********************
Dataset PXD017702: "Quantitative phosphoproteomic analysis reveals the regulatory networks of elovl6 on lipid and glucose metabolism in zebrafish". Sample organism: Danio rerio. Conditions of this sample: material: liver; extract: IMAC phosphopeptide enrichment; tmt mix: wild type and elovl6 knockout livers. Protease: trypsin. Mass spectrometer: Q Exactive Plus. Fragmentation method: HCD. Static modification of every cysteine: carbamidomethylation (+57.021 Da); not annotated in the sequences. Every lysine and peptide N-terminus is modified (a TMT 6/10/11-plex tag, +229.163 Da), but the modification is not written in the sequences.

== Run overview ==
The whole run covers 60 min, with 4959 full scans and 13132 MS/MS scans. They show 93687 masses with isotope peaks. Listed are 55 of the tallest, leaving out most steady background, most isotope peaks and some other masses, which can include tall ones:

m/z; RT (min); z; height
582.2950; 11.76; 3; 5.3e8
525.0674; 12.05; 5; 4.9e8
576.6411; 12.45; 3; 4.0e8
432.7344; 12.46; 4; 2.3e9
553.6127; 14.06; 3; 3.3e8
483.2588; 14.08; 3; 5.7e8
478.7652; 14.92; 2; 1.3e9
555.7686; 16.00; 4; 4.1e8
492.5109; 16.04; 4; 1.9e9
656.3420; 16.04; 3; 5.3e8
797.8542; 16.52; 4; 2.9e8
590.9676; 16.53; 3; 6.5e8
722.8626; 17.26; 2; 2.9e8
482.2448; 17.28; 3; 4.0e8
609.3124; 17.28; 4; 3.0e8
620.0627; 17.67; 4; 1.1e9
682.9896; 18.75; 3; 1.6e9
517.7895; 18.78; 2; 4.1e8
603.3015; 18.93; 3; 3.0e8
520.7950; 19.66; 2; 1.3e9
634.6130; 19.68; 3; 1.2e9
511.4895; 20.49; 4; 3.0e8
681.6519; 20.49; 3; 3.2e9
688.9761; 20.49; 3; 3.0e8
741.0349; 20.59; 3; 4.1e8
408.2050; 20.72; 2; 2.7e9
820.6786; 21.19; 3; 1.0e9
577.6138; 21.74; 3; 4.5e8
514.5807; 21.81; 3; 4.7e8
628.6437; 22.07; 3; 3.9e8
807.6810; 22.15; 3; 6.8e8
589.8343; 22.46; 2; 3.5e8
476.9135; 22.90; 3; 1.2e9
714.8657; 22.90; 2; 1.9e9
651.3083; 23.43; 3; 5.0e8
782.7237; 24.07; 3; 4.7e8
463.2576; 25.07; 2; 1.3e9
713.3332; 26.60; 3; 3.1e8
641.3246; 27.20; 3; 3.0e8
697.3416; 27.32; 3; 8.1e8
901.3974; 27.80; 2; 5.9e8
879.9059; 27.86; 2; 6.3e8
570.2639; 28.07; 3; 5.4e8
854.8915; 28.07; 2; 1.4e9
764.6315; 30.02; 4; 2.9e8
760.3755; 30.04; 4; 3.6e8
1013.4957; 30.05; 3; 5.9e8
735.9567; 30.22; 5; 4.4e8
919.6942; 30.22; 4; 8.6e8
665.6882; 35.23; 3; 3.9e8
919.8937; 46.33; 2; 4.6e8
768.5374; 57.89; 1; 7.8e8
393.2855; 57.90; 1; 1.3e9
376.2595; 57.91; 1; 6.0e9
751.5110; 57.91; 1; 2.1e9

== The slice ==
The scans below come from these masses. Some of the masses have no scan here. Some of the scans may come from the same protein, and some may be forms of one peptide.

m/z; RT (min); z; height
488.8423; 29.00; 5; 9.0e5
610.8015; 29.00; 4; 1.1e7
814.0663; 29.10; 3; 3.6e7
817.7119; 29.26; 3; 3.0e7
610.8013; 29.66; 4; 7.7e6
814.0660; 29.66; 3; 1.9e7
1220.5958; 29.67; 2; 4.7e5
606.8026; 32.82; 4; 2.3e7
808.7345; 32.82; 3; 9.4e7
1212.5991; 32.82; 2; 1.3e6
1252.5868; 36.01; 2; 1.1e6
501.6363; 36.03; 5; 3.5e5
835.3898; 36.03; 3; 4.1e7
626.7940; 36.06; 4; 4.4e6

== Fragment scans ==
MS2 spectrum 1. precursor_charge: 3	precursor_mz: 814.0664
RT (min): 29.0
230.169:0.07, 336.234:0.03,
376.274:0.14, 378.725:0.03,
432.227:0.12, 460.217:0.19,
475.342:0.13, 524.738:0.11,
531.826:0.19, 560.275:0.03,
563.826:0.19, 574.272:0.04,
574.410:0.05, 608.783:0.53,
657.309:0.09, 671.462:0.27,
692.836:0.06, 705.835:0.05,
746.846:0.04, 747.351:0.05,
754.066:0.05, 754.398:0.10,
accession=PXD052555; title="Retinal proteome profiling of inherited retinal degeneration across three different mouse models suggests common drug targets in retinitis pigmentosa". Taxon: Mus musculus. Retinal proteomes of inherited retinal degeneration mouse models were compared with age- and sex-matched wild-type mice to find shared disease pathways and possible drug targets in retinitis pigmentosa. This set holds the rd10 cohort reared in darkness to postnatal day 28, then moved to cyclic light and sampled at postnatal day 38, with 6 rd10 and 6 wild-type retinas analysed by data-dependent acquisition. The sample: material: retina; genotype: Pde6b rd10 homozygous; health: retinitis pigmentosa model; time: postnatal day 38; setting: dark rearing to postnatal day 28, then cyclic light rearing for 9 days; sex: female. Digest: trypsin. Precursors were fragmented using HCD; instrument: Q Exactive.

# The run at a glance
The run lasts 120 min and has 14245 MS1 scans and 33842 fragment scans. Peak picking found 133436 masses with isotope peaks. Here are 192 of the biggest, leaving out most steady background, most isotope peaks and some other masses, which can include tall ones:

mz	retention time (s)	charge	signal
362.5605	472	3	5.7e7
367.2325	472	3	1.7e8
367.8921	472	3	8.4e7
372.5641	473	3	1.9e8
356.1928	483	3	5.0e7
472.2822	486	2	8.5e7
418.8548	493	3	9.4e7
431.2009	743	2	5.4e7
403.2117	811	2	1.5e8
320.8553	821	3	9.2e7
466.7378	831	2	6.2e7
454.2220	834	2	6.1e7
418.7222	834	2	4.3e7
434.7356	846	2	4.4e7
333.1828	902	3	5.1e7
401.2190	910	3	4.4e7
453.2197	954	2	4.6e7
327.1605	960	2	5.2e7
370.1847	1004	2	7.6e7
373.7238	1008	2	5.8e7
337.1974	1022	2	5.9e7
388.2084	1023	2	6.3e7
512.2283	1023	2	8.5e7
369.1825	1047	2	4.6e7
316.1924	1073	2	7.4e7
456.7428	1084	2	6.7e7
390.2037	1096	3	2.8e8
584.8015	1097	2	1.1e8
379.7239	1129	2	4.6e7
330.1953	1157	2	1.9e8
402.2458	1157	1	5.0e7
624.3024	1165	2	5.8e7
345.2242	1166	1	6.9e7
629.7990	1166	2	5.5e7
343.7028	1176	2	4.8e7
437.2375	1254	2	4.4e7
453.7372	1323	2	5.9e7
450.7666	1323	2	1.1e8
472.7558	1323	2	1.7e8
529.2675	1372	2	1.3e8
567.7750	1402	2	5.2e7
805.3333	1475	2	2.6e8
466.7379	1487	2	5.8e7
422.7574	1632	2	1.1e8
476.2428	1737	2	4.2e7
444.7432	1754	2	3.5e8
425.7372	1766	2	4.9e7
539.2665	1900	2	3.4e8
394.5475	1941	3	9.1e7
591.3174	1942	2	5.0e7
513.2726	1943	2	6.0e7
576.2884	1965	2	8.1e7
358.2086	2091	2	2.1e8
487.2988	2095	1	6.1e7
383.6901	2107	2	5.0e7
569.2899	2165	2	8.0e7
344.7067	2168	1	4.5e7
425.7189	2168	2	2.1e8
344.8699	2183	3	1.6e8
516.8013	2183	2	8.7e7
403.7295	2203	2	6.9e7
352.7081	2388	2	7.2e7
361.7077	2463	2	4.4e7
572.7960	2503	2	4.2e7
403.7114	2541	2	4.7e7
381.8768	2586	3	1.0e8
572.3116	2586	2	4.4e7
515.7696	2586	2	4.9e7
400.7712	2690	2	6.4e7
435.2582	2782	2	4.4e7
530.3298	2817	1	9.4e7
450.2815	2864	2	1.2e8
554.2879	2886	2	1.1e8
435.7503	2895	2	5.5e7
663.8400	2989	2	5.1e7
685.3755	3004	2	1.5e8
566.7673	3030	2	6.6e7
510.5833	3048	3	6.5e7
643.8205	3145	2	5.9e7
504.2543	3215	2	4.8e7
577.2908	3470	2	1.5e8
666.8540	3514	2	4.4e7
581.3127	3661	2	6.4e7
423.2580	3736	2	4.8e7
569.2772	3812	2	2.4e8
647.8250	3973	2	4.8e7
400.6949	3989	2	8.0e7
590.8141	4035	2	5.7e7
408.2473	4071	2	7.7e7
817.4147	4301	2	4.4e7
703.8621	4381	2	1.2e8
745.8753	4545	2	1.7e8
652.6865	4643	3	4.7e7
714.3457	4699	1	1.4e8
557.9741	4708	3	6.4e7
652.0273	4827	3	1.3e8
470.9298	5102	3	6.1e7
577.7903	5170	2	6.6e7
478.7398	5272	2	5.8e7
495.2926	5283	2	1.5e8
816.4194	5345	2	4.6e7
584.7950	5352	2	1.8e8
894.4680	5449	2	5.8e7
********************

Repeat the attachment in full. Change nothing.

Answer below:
Dataset PXD017702: "Quantitative phosphoproteomic analysis reveals the regulatory networks of elovl6 on lipid and glucose metabolism in zebrafish". Sample organism: Danio rerio. Conditions of this sample: material: liver; extract: IMAC phosphopeptide enrichment; tmt mix: wild type and elovl6 knockout livers. Protease: trypsin. Mass spectrometer: Q Exactive Plus. Fragmentation method: HCD. Static modification of every cysteine: carbamidomethylation (+57.021 Da); not annotated in the sequences. Every lysine and peptide N-terminus is modified (a TMT 6/10/11-plex tag, +229.163 Da), but the modification is not written in the sequences.

== Run overview ==
The whole run covers 60 min, with 4959 full scans and 13132 MS/MS scans. They show 93687 masses with isotope peaks. Listed are 55 of the tallest, leaving out most steady background, most isotope peaks and some other masses, which can include tall ones:

m/z; RT (min); z; height
582.2950; 11.76; 3; 5.3e8
525.0674; 12.05; 5; 4.9e8
576.6411; 12.45; 3; 4.0e8
432.7344; 12.46; 4; 2.3e9
553.6127; 14.06; 3; 3.3e8
483.2588; 14.08; 3; 5.7e8
478.7652; 14.92; 2; 1.3e9
555.7686; 16.00; 4; 4.1e8
492.5109; 16.04; 4; 1.9e9
656.3420; 16.04; 3; 5.3e8
797.8542; 16.52; 4; 2.9e8
590.9676; 16.53; 3; 6.5e8
722.8626; 17.26; 2; 2.9e8
482.2448; 17.28; 3; 4.0e8
609.3124; 17.28; 4; 3.0e8
620.0627; 17.67; 4; 1.1e9
682.9896; 18.75; 3; 1.6e9
517.7895; 18.78; 2; 4.1e8
603.3015; 18.93; 3; 3.0e8
520.7950; 19.66; 2; 1.3e9
634.6130; 19.68; 3; 1.2e9
511.4895; 20.49; 4; 3.0e8
681.6519; 20.49; 3; 3.2e9
688.9761; 20.49; 3; 3.0e8
741.0349; 20.59; 3; 4.1e8
408.2050; 20.72; 2; 2.7e9
820.6786; 21.19; 3; 1.0e9
577.6138; 21.74; 3; 4.5e8
514.5807; 21.81; 3; 4.7e8
628.6437; 22.07; 3; 3.9e8
807.6810; 22.15; 3; 6.8e8
589.8343; 22.46; 2; 3.5e8
476.9135; 22.90; 3; 1.2e9
714.8657; 22.90; 2; 1.9e9
651.3083; 23.43; 3; 5.0e8
782.7237; 24.07; 3; 4.7e8
463.2576; 25.07; 2; 1.3e9
713.3332; 26.60; 3; 3.1e8
641.3246; 27.20; 3; 3.0e8
697.3416; 27.32; 3; 8.1e8
901.3974; 27.80; 2; 5.9e8
879.9059; 27.86; 2; 6.3e8
570.2639; 28.07; 3; 5.4e8
854.8915; 28.07; 2; 1.4e9
764.6315; 30.02; 4; 2.9e8
760.3755; 30.04; 4; 3.6e8
1013.4957; 30.05; 3; 5.9e8
735.9567; 30.22; 5; 4.4e8
919.6942; 30.22; 4; 8.6e8
665.6882; 35.23; 3; 3.9e8
919.8937; 46.33; 2; 4.6e8
768.5374; 57.89; 1; 7.8e8
393.2855; 57.90; 1; 1.3e9
376.2595; 57.91; 1; 6.0e9
751.5110; 57.91; 1; 2.1e9

== The slice ==
The scans below come from these masses. Some of the masses have no scan here. Some of the scans may come from the same protein, and some may be forms of one peptide.

m/z; RT (min); z; height
488.8423; 29.00; 5; 9.0e5
610.8015; 29.00; 4; 1.1e7
814.0663; 29.10; 3; 3.6e7
817.7119; 29.26; 3; 3.0e7
610.8013; 29.66; 4; 7.7e6
814.0660; 29.66; 3; 1.9e7
1220.5958; 29.67; 2; 4.7e5
606.8026; 32.82; 4; 2.3e7
808.7345; 32.82; 3; 9.4e7
1212.5991; 32.82; 2; 1.3e6
1252.5868; 36.01; 2; 1.1e6
501.6363; 36.03; 5; 3.5e5
835.3898; 36.03; 3; 4.1e7
626.7940; 36.06; 4; 4.4e6

== Fragment scans ==
MS2 spectrum 1. precursor_charge: 3	precursor_mz: 814.0664
RT (min): 29.0
230.169:0.07, 336.234:0.03,
376.274:0.14, 378.725:0.03,
432.227:0.12, 460.217:0.19,
475.342:0.13, 524.738:0.11,
531.826:0.19, 560.275:0.03,
563.826:0.19, 574.272:0.04,
574.410:0.05, 608.783:0.53,
657.309:0.09, 671.462:0.27,
692.836:0.06, 705.835:0.05,
746.846:0.04, 747.351:0.05,
754.066:0.05, 754.398:0.10,
accession=PXD052555; title="Retinal proteome profiling of inherited retinal degeneration across three different mouse models suggests common drug targets in retinitis pigmentosa". Taxon: Mus musculus. Retinal proteomes of inherited retinal degeneration mouse models were compared with age- and sex-matched wild-type mice to find shared disease pathways and possible drug targets in retinitis pigmentosa. This set holds the rd10 cohort reared in darkness to postnatal day 28, then moved to cyclic light and sampled at postnatal day 38, with 6 rd10 and 6 wild-type retinas analysed by data-dependent acquisition. The sample: material: retina; genotype: Pde6b rd10 homozygous; health: retinitis pigmentosa model; time: postnatal day 38; setting: dark rearing to postnatal day 28, then cyclic light rearing for 9 days; sex: female. Digest: trypsin. Precursors were fragmented using HCD; instrument: Q Exactive.

# The run at a glance
The run lasts 120 min and has 14245 MS1 scans and 33842 fragment scans. Peak picking found 133436 masses with isotope peaks. Here are 192 of the biggest, leaving out most steady background, most isotope peaks and some other masses, which can include tall ones:

mz	retention time (s)	charge	signal
362.5605	472	3	5.7e7
367.2325	472	3	1.7e8
367.8921	472	3	8.4e7
372.5641	473	3	1.9e8
356.1928	483	3	5.0e7
472.2822	486	2	8.5e7
418.8548	493	3	9.4e7
431.2009	743	2	5.4e7
403.2117	811	2	1.5e8
320.8553	821	3	9.2e7
466.7378	831	2	6.2e7
454.2220	834	2	6.1e7
418.7222	834	2	4.3e7
434.7356	846	2	4.4e7
333.1828	902	3	5.1e7
401.2190	910	3	4.4e7
453.2197	954	2	4.6e7
327.1605	960	2	5.2e7
370.1847	1004	2	7.6e7
373.7238	1008	2	5.8e7
337.1974	1022	2	5.9e7
388.2084	1023	2	6.3e7
512.2283	1023	2	8.5e7
369.1825	1047	2	4.6e7
316.1924	1073	2	7.4e7
456.7428	1084	2	6.7e7
390.2037	1096	3	2.8e8
584.8015	1097	2	1.1e8
379.7239	1129	2	4.6e7
330.1953	1157	2	1.9e8
402.2458	1157	1	5.0e7
624.3024	1165	2	5.8e7
345.2242	1166	1	6.9e7
629.7990	1166	2	5.5e7
343.7028	1176	2	4.8e7
437.2375	1254	2	4.4e7
453.7372	1323	2	5.9e7
450.7666	1323	2	1.1e8
472.7558	1323	2	1.7e8
529.2675	1372	2	1.3e8
567.7750	1402	2	5.2e7
805.3333	1475	2	2.6e8
466.7379	1487	2	5.8e7
422.7574	1632	2	1.1e8
476.2428	1737	2	4.2e7
444.7432	1754	2	3.5e8
425.7372	1766	2	4.9e7
539.2665	1900	2	3.4e8
394.5475	1941	3	9.1e7
591.3174	1942	2	5.0e7
513.2726	1943	2	6.0e7
576.2884	1965	2	8.1e7
358.2086	2091	2	2.1e8
487.2988	2095	1	6.1e7
383.6901	2107	2	5.0e7
569.2899	2165	2	8.0e7
344.7067	2168	1	4.5e7
425.7189	2168	2	2.1e8
344.8699	2183	3	1.6e8
516.8013	2183	2	8.7e7
403.7295	2203	2	6.9e7
352.7081	2388	2	7.2e7
361.7077	2463	2	4.4e7
572.7960	2503	2	4.2e7
403.7114	2541	2	4.7e7
381.8768	2586	3	1.0e8
572.3116	2586	2	4.4e7
515.7696	2586	2	4.9e7
400.7712	2690	2	6.4e7
435.2582	2782	2	4.4e7
530.3298	2817	1	9.4e7
450.2815	2864	2	1.2e8
554.2879	2886	2	1.1e8
435.7503	2895	2	5.5e7
663.8400	2989	2	5.1e7
685.3755	3004	2	1.5e8
566.7673	3030	2	6.6e7
510.5833	3048	3	6.5e7
643.8205	3145	2	5.9e7
504.2543	3215	2	4.8e7
577.2908	3470	2	1.5e8
666.8540	3514	2	4.4e7
581.3127	3661	2	6.4e7
423.2580	3736	2	4.8e7
569.2772	3812	2	2.4e8
647.8250	3973	2	4.8e7
400.6949	3989	2	8.0e7
590.8141	4035	2	5.7e7
408.2473	4071	2	7.7e7
817.4147	4301	2	4.4e7
703.8621	4381	2	1.2e8
745.8753	4545	2	1.7e8
652.6865	4643	3	4.7e7
714.3457	4699	1	1.4e8
557.9741	4708	3	6.4e7
652.0273	4827	3	1.3e8
470.9298	5102	3	6.1e7
577.7903	5170	2	6.6e7
478.7398	5272	2	5.8e7
495.2926	5283	2	1.5e8
816.4194	5345	2	4.6e7
584.7950	5352	2	1.8e8
894.4680	5449	2	5.8e7